With just 12 days left in the office, US Secretary of State Mike Pompeo is planning to mount pressure on Joe Biden administration with accusation that Iran had ties to al Qaeda, insiders said on Tuesday.
Pompeo will use newly declassified intelligence that allege that Tehran has given safe havens to al Qaeda leaders and offered support to the group, the sources said.
However, it was not immediately clear how much detail Pompeo will give in his speech to the National Press Club in Washington.
Sources say Pompeo could cite declassified information on the killing of al Qaeda’s suspected second-in-command in Tehran in August.
The New York Times reported in November that Abu Muhammad al-Masri, accused of helping to mastermind the 1998 bombings of two US embassies in Africa, was killed by Israeli operatives in Iran. Tehran denied the report, saying there were no al Qaeda “terrorists” on its soil.
Trump administration and Pompeo had been harsh on Iran in the past and further ratcheted up pressure on Tehran in recent weeks with more sanctions and fierce rhetoric.
Advisers to President-elect Joe Biden believe the Trump administration is trying to make it harder for him to re-engage with Iran and seek to rejoin a deal on its nuclear programme.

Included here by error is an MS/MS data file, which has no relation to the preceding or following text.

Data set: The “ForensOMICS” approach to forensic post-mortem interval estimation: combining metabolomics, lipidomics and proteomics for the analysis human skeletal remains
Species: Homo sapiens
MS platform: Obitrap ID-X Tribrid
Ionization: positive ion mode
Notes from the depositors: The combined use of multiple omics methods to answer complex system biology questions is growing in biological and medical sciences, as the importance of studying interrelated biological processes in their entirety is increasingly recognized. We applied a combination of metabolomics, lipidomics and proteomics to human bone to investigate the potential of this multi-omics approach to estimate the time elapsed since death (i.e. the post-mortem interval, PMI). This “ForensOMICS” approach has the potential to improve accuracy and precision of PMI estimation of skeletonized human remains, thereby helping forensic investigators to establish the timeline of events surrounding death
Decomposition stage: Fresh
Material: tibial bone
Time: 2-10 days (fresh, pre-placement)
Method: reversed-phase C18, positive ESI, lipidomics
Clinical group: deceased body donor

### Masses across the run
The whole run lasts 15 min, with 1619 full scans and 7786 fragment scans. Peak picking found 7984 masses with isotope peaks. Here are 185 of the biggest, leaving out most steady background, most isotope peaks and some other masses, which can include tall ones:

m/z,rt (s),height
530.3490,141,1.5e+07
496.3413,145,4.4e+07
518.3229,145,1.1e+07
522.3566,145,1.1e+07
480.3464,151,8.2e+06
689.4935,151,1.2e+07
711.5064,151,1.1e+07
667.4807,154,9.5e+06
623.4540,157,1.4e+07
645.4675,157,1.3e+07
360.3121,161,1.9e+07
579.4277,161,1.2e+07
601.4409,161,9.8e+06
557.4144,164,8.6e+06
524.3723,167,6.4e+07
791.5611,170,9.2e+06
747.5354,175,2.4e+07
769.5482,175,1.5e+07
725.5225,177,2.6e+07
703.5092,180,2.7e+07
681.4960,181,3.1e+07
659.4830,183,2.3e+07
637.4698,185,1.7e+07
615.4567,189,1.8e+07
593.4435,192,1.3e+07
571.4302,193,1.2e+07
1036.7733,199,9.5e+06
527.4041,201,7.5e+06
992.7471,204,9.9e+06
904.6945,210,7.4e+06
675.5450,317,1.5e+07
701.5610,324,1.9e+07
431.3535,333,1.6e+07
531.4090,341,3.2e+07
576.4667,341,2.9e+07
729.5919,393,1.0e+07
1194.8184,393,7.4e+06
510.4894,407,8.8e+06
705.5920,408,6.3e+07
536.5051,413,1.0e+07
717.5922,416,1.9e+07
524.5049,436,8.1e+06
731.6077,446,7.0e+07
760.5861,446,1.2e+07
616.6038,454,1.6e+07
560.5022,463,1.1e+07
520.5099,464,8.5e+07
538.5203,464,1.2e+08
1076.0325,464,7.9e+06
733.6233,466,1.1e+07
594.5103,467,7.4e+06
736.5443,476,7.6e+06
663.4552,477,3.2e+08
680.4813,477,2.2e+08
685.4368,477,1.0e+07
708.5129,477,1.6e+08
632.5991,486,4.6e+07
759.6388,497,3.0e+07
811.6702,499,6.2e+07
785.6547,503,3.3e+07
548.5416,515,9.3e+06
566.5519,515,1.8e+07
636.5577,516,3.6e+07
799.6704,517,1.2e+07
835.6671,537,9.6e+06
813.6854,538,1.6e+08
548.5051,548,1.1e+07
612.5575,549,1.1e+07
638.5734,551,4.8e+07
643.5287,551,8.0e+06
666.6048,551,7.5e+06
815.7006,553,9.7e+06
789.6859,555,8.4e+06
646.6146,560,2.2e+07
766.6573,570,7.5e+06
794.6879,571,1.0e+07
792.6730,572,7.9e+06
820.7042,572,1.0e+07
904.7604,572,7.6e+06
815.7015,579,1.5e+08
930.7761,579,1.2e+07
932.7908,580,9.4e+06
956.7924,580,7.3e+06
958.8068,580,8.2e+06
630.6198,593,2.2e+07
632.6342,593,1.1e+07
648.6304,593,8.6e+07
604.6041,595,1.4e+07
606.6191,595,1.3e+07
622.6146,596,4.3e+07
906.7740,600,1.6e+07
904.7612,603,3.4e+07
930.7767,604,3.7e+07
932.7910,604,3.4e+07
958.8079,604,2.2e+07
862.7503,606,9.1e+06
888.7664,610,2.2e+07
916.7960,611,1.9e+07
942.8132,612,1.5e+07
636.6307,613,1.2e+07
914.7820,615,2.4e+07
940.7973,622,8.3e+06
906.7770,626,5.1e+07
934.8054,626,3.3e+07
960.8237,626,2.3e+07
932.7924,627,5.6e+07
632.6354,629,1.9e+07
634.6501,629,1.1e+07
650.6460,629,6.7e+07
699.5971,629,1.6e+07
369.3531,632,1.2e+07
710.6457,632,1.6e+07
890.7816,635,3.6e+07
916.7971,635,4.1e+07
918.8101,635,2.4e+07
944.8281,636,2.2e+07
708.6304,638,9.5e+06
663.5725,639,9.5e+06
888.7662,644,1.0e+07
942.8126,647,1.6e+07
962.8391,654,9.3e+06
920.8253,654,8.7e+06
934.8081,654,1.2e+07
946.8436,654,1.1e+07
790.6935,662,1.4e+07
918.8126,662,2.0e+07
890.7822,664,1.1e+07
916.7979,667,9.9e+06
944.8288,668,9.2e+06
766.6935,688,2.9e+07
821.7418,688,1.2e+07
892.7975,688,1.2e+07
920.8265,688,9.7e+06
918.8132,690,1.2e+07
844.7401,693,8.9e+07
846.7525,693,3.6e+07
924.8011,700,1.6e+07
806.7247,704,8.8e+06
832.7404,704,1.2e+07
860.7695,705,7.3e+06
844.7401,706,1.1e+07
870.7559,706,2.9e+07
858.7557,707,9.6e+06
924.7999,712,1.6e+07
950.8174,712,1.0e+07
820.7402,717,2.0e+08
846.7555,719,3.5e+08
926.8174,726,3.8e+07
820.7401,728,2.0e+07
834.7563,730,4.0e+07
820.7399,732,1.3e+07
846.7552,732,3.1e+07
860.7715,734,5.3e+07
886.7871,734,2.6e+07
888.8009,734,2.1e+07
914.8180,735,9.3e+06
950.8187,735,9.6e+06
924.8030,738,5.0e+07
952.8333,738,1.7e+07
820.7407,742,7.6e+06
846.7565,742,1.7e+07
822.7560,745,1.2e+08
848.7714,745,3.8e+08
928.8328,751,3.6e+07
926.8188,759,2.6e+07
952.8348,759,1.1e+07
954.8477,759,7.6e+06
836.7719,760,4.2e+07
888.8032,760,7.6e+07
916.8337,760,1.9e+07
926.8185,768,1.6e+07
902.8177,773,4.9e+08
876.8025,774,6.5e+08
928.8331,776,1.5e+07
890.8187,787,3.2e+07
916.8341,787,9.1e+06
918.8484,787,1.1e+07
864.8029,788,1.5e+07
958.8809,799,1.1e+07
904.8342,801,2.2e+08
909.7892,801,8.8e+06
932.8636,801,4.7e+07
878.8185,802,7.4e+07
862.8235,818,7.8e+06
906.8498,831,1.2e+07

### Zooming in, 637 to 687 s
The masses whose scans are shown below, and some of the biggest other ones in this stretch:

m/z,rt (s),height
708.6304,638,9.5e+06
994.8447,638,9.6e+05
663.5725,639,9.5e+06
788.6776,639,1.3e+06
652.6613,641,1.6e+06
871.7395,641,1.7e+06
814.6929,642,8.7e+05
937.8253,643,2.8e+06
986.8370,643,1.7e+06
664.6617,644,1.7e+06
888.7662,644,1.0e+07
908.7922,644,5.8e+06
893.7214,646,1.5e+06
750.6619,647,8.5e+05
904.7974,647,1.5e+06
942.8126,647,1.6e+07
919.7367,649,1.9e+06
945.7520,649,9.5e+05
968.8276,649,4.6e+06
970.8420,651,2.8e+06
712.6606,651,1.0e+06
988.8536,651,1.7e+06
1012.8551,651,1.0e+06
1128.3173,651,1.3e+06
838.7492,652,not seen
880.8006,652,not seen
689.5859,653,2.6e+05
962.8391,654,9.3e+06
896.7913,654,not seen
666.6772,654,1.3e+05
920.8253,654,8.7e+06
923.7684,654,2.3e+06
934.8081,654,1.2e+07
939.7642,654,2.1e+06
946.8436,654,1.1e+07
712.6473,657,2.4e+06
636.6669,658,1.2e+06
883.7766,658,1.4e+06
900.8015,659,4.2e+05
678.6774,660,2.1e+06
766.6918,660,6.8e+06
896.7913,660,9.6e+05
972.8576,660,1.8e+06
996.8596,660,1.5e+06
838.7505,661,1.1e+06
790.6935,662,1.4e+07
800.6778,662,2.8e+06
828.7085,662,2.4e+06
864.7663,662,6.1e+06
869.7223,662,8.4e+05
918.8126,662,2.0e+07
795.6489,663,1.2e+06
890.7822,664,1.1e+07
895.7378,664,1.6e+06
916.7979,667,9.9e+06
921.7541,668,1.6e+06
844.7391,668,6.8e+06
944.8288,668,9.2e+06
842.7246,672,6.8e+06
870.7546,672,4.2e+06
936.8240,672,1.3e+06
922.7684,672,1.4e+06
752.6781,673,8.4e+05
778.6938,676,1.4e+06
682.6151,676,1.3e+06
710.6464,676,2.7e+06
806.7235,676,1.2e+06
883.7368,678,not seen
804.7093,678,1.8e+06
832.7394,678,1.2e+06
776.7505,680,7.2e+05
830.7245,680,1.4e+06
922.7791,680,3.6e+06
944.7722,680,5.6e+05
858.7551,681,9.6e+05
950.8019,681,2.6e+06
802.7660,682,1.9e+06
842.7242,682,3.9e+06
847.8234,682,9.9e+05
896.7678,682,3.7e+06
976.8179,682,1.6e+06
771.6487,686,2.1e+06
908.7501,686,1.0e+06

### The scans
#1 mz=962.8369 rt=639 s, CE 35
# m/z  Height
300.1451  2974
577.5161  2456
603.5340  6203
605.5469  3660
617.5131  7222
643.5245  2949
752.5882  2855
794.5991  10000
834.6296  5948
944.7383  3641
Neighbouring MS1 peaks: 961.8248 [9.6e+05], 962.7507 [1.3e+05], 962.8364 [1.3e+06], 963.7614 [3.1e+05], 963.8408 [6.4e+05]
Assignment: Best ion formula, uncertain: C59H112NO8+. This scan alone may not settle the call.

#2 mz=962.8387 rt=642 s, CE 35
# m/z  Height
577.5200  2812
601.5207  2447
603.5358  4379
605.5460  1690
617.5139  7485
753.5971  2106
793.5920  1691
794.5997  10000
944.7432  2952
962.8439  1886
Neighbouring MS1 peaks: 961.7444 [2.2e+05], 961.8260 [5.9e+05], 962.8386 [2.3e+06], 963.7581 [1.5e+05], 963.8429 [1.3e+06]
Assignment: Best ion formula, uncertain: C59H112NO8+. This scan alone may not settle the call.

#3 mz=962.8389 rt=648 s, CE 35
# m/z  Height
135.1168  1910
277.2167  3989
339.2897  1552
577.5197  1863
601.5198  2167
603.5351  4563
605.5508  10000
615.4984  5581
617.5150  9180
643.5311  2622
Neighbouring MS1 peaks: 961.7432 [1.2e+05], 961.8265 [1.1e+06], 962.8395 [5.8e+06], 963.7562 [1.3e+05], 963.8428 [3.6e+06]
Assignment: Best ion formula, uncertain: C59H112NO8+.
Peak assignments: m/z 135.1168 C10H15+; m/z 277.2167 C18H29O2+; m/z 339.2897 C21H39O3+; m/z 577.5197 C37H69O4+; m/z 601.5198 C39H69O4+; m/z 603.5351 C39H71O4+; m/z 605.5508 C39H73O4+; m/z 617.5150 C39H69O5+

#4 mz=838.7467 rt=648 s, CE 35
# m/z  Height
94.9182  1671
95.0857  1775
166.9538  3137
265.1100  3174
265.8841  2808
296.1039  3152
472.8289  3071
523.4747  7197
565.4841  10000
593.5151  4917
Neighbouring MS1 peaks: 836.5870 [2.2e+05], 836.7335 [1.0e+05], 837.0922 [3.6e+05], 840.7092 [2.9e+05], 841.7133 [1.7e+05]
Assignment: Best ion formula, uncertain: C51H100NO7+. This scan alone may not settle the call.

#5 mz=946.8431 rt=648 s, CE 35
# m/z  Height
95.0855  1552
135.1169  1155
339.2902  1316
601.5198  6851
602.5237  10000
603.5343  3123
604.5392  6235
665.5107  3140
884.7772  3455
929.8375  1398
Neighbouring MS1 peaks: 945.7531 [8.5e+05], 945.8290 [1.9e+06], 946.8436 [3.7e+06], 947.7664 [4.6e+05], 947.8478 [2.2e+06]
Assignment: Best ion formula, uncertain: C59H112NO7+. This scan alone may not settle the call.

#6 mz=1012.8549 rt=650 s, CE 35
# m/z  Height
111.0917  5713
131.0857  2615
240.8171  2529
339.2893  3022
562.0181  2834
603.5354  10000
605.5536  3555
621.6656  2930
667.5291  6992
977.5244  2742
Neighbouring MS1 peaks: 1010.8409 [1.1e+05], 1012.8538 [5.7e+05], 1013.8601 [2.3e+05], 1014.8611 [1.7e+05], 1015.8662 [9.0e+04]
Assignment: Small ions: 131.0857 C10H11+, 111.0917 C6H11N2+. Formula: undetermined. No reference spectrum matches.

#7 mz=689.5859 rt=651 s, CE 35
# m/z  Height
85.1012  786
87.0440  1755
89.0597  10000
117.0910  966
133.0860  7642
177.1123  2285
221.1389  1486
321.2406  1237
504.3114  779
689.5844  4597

Pompeo has accused Iran of links to al Qaeda but did not provide concrete evidence when he was director of CIA in 2017.
Ironically, the George W. Bush administration had dismissed allegations of Iranian links to al Qaeda’s September 11, 2001, attacks on the United States. But there have been reports in the past that al Qaeda terrorists were hiding out in Iran.
A former senior US intelligence official denied that Iran and al Qaeda had ever been on friendly terms before or after the attacks and any claims of current cooperation should be viewed warily.
Shi’ite Iran and Sunni militant organisation al Qaeda have never been friendly to each other.
Relations between Tehran and Washington deteriorated in 2018 when Trump unilaterally withdrew from Iran’s 2015 nuclear deal.
Trump imposed sanctions on Iranian officials, politicians and companies soon after assuming office in an effort to force Tehran to negotiate a broader deal to further limit its nuclear capabilities. Though sanctions piled on economic hardships on Iran, they failed to bring it back to the negotiating table.
And there are apprehensions that more sanctions will be placed before Trump leaves office.
President-elect Biden has said the United States will rejoin the nuclear deal “if Iran resumes strict compliance.”